Personal Injury

Three men climb out of Connecticut plane crash, thanks to parachute

parachutes US Army paratroopers Fort Bragg1 Three men climb out of Connecticut plane crash, thanks to parachuteDANBURY, CONN — A small airplane en route from Groton to Danbury Municipal Airport crashed near a Danbury street about 7:30 p.m. Tuesday night after losing power. Thanks to a built-in parachute, however, the plane descended into a cluster of trees and all three men aboard climbed out with minor injuries.

According to Federal Aviation Administration (FAA) records, the Cirrus SR-20 airplane departed from Groton at 6:51 p.m. and was due to land in Danbury at 7:23 p.m. The plane was registered to Kenyon Flight of West Hartford, Conn.

Airport officials say the pilot radioed that he was experiencing engine problems about five miles from the Danbury airport. The plane’s parachute deployed when it was about two miles from the airport and the aircraft settled nose-down in a patch of trees near Danbury’s South Street.

The Danbury Airport Administrator told the News Times that Federal Aviation Administration authorities were on the way to the scene Wednesday to investigate the crash.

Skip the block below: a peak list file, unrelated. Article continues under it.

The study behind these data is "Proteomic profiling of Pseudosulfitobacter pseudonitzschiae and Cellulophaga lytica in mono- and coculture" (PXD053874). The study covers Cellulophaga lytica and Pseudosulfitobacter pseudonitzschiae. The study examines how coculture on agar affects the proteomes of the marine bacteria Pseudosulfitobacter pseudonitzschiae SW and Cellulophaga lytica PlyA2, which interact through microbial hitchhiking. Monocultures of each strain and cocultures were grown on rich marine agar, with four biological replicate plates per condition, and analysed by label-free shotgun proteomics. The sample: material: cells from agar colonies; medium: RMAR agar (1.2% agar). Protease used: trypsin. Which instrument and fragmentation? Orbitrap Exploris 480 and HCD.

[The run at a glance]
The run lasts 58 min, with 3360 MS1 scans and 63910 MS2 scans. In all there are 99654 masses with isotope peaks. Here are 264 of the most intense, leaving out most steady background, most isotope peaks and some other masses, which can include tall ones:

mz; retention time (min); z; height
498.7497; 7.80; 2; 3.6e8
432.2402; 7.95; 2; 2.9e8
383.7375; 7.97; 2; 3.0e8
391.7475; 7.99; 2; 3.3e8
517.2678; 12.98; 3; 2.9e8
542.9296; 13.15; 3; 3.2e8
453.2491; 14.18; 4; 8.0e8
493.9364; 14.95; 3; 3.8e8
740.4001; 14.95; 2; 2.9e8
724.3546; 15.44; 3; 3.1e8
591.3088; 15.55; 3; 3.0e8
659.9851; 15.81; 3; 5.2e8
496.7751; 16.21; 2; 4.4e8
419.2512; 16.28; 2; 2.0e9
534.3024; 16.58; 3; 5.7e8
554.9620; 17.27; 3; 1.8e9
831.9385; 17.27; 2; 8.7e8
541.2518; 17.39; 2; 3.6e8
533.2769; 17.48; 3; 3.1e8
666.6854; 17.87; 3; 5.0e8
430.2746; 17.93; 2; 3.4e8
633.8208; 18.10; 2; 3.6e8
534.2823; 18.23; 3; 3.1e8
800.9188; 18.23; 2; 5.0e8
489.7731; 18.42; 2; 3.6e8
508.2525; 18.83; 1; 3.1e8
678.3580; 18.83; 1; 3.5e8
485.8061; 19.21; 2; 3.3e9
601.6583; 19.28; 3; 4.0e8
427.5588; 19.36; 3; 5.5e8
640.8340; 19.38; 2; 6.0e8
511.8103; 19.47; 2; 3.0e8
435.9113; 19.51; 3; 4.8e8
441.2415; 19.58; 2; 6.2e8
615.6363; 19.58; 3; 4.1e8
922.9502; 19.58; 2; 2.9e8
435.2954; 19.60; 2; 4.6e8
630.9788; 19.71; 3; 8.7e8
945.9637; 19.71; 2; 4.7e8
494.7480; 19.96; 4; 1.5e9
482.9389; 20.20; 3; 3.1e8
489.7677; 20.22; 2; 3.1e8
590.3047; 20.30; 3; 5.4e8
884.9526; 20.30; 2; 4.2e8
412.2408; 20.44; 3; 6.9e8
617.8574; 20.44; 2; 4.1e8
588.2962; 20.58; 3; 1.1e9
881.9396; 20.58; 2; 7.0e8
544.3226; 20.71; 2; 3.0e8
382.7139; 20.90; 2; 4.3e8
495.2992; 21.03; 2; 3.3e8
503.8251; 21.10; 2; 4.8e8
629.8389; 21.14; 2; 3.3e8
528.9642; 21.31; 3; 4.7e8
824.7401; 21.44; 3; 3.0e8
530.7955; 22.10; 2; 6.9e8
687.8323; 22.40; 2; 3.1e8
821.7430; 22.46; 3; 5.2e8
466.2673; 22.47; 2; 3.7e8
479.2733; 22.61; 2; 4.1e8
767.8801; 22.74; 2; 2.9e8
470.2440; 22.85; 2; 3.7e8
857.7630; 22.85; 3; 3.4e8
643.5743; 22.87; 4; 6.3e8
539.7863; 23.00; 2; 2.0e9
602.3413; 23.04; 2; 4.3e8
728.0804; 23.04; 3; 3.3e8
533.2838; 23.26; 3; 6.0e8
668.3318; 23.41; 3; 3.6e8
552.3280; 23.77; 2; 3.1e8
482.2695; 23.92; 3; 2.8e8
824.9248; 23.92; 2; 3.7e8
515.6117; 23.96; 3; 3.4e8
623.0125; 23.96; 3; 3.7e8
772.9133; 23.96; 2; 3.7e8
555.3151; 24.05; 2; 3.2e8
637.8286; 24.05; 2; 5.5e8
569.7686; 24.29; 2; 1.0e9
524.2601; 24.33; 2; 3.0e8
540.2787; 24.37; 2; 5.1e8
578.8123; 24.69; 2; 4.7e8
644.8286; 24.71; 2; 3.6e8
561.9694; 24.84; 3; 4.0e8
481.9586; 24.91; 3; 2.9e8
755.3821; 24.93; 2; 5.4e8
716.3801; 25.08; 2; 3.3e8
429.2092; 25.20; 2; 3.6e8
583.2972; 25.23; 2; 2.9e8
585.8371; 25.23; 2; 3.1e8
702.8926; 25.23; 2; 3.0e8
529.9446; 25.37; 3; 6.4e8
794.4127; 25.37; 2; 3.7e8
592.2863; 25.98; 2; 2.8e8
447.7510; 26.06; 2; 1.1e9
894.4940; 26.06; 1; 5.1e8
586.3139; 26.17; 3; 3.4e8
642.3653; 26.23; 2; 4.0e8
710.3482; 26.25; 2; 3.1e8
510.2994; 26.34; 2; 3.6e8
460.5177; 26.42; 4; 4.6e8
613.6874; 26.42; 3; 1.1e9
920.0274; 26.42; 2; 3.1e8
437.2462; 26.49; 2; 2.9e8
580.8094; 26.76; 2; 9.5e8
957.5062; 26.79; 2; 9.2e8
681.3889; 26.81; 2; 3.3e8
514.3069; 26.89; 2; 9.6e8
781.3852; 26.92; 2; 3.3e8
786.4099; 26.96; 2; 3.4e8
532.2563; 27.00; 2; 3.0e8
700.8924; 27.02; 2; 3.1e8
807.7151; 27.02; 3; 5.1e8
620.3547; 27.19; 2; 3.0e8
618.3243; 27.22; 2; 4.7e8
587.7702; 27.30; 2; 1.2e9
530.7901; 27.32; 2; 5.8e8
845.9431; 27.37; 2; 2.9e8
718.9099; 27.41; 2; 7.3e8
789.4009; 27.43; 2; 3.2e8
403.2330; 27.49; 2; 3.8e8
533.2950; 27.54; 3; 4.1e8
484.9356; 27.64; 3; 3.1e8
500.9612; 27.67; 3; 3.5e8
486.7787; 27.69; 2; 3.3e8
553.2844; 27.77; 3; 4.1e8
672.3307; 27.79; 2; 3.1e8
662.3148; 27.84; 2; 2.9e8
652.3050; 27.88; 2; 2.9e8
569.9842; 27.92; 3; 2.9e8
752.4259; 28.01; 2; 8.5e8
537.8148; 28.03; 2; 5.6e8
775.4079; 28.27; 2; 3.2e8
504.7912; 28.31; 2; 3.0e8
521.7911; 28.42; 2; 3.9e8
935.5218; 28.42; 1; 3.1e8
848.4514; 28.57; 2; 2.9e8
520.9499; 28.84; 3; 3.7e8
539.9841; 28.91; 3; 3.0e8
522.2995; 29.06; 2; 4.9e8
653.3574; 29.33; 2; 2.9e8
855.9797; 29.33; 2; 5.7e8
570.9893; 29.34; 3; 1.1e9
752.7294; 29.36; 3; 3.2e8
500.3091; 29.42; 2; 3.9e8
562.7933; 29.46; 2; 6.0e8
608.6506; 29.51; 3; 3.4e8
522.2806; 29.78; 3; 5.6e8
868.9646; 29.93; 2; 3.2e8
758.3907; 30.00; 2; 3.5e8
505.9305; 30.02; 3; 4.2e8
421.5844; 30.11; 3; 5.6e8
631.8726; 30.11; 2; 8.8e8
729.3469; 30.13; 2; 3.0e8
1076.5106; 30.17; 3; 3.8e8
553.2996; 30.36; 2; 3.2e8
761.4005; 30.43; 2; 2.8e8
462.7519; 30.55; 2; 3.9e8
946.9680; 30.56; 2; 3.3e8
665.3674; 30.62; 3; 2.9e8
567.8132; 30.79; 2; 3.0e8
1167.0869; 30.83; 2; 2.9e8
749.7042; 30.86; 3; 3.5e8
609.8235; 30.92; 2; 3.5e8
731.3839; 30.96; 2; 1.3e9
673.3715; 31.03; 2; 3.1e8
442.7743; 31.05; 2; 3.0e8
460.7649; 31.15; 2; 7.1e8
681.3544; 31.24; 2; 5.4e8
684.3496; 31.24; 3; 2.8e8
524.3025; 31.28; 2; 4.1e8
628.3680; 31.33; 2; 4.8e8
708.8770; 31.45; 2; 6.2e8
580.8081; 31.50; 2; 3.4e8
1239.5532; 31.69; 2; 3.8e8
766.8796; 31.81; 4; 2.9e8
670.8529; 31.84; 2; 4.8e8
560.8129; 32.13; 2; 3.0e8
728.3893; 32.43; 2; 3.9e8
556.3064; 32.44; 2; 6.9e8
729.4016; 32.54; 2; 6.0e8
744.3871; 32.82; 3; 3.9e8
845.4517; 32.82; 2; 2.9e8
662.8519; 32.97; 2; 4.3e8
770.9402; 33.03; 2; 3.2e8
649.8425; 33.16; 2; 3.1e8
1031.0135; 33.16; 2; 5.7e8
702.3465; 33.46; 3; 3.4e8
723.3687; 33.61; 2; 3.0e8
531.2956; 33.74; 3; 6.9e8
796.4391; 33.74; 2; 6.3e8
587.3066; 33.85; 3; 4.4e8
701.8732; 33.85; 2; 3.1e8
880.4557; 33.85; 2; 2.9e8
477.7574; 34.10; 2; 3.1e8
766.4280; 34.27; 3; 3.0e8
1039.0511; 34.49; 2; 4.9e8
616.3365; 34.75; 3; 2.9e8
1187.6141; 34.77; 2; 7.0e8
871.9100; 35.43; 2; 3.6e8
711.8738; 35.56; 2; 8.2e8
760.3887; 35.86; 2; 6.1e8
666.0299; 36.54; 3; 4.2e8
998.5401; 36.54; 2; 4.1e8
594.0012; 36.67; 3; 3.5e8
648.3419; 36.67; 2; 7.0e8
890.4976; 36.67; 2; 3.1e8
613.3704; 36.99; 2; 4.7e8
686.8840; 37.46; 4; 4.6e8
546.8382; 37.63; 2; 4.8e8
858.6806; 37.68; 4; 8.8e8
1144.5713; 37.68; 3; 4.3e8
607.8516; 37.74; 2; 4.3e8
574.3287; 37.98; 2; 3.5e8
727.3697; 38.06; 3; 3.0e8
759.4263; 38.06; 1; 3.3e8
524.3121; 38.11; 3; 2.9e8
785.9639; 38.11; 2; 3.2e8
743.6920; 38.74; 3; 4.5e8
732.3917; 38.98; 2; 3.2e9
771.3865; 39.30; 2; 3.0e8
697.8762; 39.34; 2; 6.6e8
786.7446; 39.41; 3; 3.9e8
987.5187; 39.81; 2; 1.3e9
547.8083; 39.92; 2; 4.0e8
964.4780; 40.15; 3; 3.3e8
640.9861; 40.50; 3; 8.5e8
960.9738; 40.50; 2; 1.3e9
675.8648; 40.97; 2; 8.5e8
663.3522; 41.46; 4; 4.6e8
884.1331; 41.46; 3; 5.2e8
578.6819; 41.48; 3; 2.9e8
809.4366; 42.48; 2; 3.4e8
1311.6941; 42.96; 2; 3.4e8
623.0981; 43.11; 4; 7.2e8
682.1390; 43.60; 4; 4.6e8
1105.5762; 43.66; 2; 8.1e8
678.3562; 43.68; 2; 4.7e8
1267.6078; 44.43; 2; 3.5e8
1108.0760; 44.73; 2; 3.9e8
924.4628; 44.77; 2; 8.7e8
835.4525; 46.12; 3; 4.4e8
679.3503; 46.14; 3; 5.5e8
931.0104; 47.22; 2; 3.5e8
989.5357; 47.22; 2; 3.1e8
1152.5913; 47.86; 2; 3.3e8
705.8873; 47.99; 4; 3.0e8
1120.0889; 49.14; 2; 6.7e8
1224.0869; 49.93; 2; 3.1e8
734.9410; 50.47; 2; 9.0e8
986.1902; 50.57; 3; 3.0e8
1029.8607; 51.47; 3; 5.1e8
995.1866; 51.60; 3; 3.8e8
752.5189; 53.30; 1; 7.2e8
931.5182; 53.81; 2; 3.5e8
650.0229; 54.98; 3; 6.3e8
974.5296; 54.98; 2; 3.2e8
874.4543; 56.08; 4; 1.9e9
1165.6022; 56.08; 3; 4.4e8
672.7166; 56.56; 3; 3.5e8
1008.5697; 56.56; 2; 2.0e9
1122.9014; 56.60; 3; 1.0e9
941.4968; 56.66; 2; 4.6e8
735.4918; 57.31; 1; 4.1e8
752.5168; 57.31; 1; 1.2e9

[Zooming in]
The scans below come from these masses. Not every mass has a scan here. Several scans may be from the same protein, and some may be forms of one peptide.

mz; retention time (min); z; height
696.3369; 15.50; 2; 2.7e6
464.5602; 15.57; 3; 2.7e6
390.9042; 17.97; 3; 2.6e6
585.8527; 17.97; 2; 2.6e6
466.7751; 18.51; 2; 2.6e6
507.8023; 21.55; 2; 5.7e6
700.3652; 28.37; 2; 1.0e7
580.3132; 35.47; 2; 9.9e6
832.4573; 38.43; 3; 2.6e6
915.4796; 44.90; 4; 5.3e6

Although the mechanical failure the Cirrus plane experienced remains unknown, author, journalist, and aviator James Fallows, who himself flies a Cirrus SR-22, says the aircraft is equipped with “a very sophisticated systems-monitoring device” that should be able to tell investigators what happened, be it simply running out of gas (the most common cause of single-engine airplane crashes, Mr. Fallows says) or some other problem.

“They were nervous ’cause it just happened but other than that it was just like a normal accident,” Danbury Assistant Fire Chief told WTNH News. “They were upset that the plane had crashed but they were fine. The airplane’s designed for this. The company that designs this airplane sells this parachute as a safety item and obviously it worked. Three people are walking around with no injuries because of the parachute system.”

Whether it was a mechanical failure beyond the pilot’s control or “fuel starvation,” Mr. Fallows raises a good point about the crash – one that aviators everywhere can appreciate:

“The penalty for bad luck or mistakes should not be death.’”


News Times
The Atlantic